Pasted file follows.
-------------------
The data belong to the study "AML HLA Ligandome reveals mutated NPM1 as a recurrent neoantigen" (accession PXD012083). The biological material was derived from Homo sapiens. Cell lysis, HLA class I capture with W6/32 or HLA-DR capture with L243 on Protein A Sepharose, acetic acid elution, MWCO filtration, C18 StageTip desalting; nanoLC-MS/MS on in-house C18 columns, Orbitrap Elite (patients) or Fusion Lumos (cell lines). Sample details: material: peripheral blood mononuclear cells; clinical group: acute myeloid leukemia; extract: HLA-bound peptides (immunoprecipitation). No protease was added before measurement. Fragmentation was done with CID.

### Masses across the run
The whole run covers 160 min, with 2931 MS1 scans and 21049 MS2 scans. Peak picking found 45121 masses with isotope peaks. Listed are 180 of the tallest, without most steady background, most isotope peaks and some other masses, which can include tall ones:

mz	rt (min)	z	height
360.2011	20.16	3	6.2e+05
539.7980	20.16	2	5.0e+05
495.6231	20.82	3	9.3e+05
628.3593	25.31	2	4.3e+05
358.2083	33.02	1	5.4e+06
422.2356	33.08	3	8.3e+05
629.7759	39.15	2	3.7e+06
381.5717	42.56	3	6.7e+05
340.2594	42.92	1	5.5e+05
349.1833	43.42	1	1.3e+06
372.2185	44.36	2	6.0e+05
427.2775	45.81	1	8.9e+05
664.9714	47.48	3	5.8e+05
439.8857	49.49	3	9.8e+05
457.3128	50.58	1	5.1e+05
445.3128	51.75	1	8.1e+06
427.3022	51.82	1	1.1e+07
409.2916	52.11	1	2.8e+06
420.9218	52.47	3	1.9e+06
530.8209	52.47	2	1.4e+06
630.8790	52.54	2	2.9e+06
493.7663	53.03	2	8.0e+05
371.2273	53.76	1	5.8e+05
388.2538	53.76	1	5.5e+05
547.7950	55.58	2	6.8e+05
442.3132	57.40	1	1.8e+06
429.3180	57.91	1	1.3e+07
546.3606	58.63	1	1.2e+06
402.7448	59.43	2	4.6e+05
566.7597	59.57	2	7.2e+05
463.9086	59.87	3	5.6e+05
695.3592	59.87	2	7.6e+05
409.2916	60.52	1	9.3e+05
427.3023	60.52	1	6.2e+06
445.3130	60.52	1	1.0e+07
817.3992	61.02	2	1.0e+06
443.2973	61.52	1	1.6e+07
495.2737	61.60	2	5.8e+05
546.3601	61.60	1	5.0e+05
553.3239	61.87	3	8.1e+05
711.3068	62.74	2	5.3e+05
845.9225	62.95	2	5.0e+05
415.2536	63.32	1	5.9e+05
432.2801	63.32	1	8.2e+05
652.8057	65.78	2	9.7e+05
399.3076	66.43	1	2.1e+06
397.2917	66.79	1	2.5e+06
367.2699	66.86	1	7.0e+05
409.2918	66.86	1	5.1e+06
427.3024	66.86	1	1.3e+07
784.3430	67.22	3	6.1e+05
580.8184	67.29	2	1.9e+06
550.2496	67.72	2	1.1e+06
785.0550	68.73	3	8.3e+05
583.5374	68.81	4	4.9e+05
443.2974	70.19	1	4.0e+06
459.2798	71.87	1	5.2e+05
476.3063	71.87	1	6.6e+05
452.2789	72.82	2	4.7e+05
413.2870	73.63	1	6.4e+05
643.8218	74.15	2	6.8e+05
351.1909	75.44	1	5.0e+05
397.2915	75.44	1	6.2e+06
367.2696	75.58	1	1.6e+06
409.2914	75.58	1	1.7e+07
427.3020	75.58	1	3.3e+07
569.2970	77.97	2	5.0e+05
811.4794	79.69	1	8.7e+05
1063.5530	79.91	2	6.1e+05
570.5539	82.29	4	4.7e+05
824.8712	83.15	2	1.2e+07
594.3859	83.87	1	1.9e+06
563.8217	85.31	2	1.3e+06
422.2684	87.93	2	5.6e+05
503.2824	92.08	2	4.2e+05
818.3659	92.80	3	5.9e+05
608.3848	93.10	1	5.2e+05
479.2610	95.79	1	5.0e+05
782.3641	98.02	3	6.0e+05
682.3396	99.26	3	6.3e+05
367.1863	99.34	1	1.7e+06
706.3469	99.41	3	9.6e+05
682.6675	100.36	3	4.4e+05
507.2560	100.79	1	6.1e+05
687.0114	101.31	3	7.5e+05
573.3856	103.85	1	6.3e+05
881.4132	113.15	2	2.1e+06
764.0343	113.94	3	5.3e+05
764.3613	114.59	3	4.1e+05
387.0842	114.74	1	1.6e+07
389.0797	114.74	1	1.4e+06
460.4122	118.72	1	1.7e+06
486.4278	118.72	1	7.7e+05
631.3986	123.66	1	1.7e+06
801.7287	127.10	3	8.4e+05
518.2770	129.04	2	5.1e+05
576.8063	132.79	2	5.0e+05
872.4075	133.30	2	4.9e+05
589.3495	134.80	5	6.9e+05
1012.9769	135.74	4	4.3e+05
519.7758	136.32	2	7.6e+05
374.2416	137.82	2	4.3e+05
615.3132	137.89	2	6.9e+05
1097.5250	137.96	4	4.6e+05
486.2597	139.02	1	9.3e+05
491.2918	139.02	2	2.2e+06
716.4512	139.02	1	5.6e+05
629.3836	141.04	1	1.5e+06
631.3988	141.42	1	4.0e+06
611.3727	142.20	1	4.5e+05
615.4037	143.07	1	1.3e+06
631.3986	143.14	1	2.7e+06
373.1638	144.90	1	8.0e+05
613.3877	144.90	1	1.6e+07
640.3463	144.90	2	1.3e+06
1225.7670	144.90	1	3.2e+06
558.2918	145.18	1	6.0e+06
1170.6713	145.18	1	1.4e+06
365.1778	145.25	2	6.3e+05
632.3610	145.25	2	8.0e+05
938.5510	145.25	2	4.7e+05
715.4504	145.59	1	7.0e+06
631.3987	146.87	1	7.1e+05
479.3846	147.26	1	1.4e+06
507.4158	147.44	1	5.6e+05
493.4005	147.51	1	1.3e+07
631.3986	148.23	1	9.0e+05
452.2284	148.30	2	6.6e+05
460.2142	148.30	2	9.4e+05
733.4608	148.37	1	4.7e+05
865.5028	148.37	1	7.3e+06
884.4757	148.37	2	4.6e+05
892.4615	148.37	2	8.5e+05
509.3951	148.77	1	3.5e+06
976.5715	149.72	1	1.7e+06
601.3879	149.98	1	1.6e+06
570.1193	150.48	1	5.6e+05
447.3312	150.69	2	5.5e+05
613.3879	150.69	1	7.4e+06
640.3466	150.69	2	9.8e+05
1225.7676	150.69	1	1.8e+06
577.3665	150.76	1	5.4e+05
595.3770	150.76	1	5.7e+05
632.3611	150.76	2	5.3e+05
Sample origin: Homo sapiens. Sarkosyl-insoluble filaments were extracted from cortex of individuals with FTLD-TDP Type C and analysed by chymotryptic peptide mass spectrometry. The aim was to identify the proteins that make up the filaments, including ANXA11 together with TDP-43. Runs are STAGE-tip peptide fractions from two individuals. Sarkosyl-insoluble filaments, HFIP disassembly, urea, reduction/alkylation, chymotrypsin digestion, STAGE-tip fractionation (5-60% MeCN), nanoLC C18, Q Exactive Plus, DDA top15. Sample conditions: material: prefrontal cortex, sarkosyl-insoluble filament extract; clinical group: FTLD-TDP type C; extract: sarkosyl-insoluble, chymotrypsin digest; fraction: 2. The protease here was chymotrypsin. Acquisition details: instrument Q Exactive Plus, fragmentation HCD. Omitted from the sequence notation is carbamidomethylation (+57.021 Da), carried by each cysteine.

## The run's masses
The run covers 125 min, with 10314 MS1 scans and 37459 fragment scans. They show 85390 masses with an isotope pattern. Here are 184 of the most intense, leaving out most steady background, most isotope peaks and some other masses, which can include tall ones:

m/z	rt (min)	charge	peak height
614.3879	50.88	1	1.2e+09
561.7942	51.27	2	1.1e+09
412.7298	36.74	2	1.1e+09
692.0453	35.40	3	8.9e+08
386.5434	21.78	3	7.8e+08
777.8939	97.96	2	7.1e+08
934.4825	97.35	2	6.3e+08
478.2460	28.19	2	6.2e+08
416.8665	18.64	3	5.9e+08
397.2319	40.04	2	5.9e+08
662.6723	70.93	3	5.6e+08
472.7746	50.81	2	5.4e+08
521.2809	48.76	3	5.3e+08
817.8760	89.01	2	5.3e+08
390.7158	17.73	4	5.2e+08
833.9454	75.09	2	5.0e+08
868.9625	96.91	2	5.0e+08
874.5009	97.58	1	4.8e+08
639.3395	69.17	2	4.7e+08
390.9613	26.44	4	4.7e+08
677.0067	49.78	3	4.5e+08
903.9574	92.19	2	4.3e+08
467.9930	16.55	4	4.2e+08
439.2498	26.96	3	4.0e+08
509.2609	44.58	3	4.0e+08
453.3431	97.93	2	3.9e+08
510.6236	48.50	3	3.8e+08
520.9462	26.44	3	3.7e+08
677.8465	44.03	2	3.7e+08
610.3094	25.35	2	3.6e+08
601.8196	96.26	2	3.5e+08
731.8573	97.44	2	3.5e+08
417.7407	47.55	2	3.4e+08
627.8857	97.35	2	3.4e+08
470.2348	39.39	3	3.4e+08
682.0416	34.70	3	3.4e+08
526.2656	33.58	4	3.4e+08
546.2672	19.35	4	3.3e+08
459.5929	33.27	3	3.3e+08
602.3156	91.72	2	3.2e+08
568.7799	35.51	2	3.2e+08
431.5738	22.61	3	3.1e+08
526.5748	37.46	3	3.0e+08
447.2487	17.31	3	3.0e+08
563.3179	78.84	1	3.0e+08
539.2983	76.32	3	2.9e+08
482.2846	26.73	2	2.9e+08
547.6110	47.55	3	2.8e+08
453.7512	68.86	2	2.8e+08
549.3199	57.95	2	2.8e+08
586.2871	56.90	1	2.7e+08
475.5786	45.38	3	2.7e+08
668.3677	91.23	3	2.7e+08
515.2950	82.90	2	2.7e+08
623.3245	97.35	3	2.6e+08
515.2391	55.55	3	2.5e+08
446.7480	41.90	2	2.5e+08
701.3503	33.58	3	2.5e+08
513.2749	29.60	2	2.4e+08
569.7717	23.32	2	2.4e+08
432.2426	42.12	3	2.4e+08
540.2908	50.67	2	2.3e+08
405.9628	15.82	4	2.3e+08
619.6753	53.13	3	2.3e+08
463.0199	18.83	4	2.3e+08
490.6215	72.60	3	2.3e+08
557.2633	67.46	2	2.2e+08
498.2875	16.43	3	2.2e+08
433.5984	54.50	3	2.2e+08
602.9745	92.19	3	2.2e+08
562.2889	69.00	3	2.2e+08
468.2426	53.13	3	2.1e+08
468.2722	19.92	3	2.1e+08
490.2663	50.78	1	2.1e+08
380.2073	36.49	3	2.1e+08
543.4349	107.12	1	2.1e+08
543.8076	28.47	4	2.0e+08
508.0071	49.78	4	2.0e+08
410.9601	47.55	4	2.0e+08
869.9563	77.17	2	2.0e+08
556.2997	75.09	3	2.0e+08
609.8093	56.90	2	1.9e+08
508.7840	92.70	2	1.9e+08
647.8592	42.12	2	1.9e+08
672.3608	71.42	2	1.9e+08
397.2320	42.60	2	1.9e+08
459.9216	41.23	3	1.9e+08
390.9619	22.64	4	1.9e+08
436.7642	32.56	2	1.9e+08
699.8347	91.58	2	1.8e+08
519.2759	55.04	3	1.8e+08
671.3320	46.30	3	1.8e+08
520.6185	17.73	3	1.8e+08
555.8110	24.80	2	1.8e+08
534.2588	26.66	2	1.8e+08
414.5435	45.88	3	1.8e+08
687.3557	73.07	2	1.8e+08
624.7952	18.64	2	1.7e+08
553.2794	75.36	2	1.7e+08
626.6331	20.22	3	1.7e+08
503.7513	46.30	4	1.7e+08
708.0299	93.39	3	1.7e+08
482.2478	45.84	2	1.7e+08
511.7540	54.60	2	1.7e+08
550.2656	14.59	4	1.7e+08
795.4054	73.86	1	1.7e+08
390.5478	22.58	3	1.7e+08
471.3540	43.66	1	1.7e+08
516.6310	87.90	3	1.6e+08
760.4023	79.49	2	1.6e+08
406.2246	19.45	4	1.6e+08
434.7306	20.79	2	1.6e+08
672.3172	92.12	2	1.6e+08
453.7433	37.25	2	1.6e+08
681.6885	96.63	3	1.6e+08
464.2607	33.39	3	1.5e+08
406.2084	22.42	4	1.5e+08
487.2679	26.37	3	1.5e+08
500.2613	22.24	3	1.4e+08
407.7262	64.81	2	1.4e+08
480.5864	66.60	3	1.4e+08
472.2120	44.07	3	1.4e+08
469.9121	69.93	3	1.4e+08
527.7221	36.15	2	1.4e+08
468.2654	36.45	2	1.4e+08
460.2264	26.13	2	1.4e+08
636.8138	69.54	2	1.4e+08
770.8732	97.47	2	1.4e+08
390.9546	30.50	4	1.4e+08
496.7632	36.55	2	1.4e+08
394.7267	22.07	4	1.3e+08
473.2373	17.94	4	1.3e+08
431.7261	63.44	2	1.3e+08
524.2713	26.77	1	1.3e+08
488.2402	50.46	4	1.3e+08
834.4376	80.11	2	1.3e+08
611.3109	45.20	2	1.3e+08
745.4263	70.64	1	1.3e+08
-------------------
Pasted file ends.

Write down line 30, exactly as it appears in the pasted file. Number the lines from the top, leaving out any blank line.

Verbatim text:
442.3132	57.40	1	1.8e+06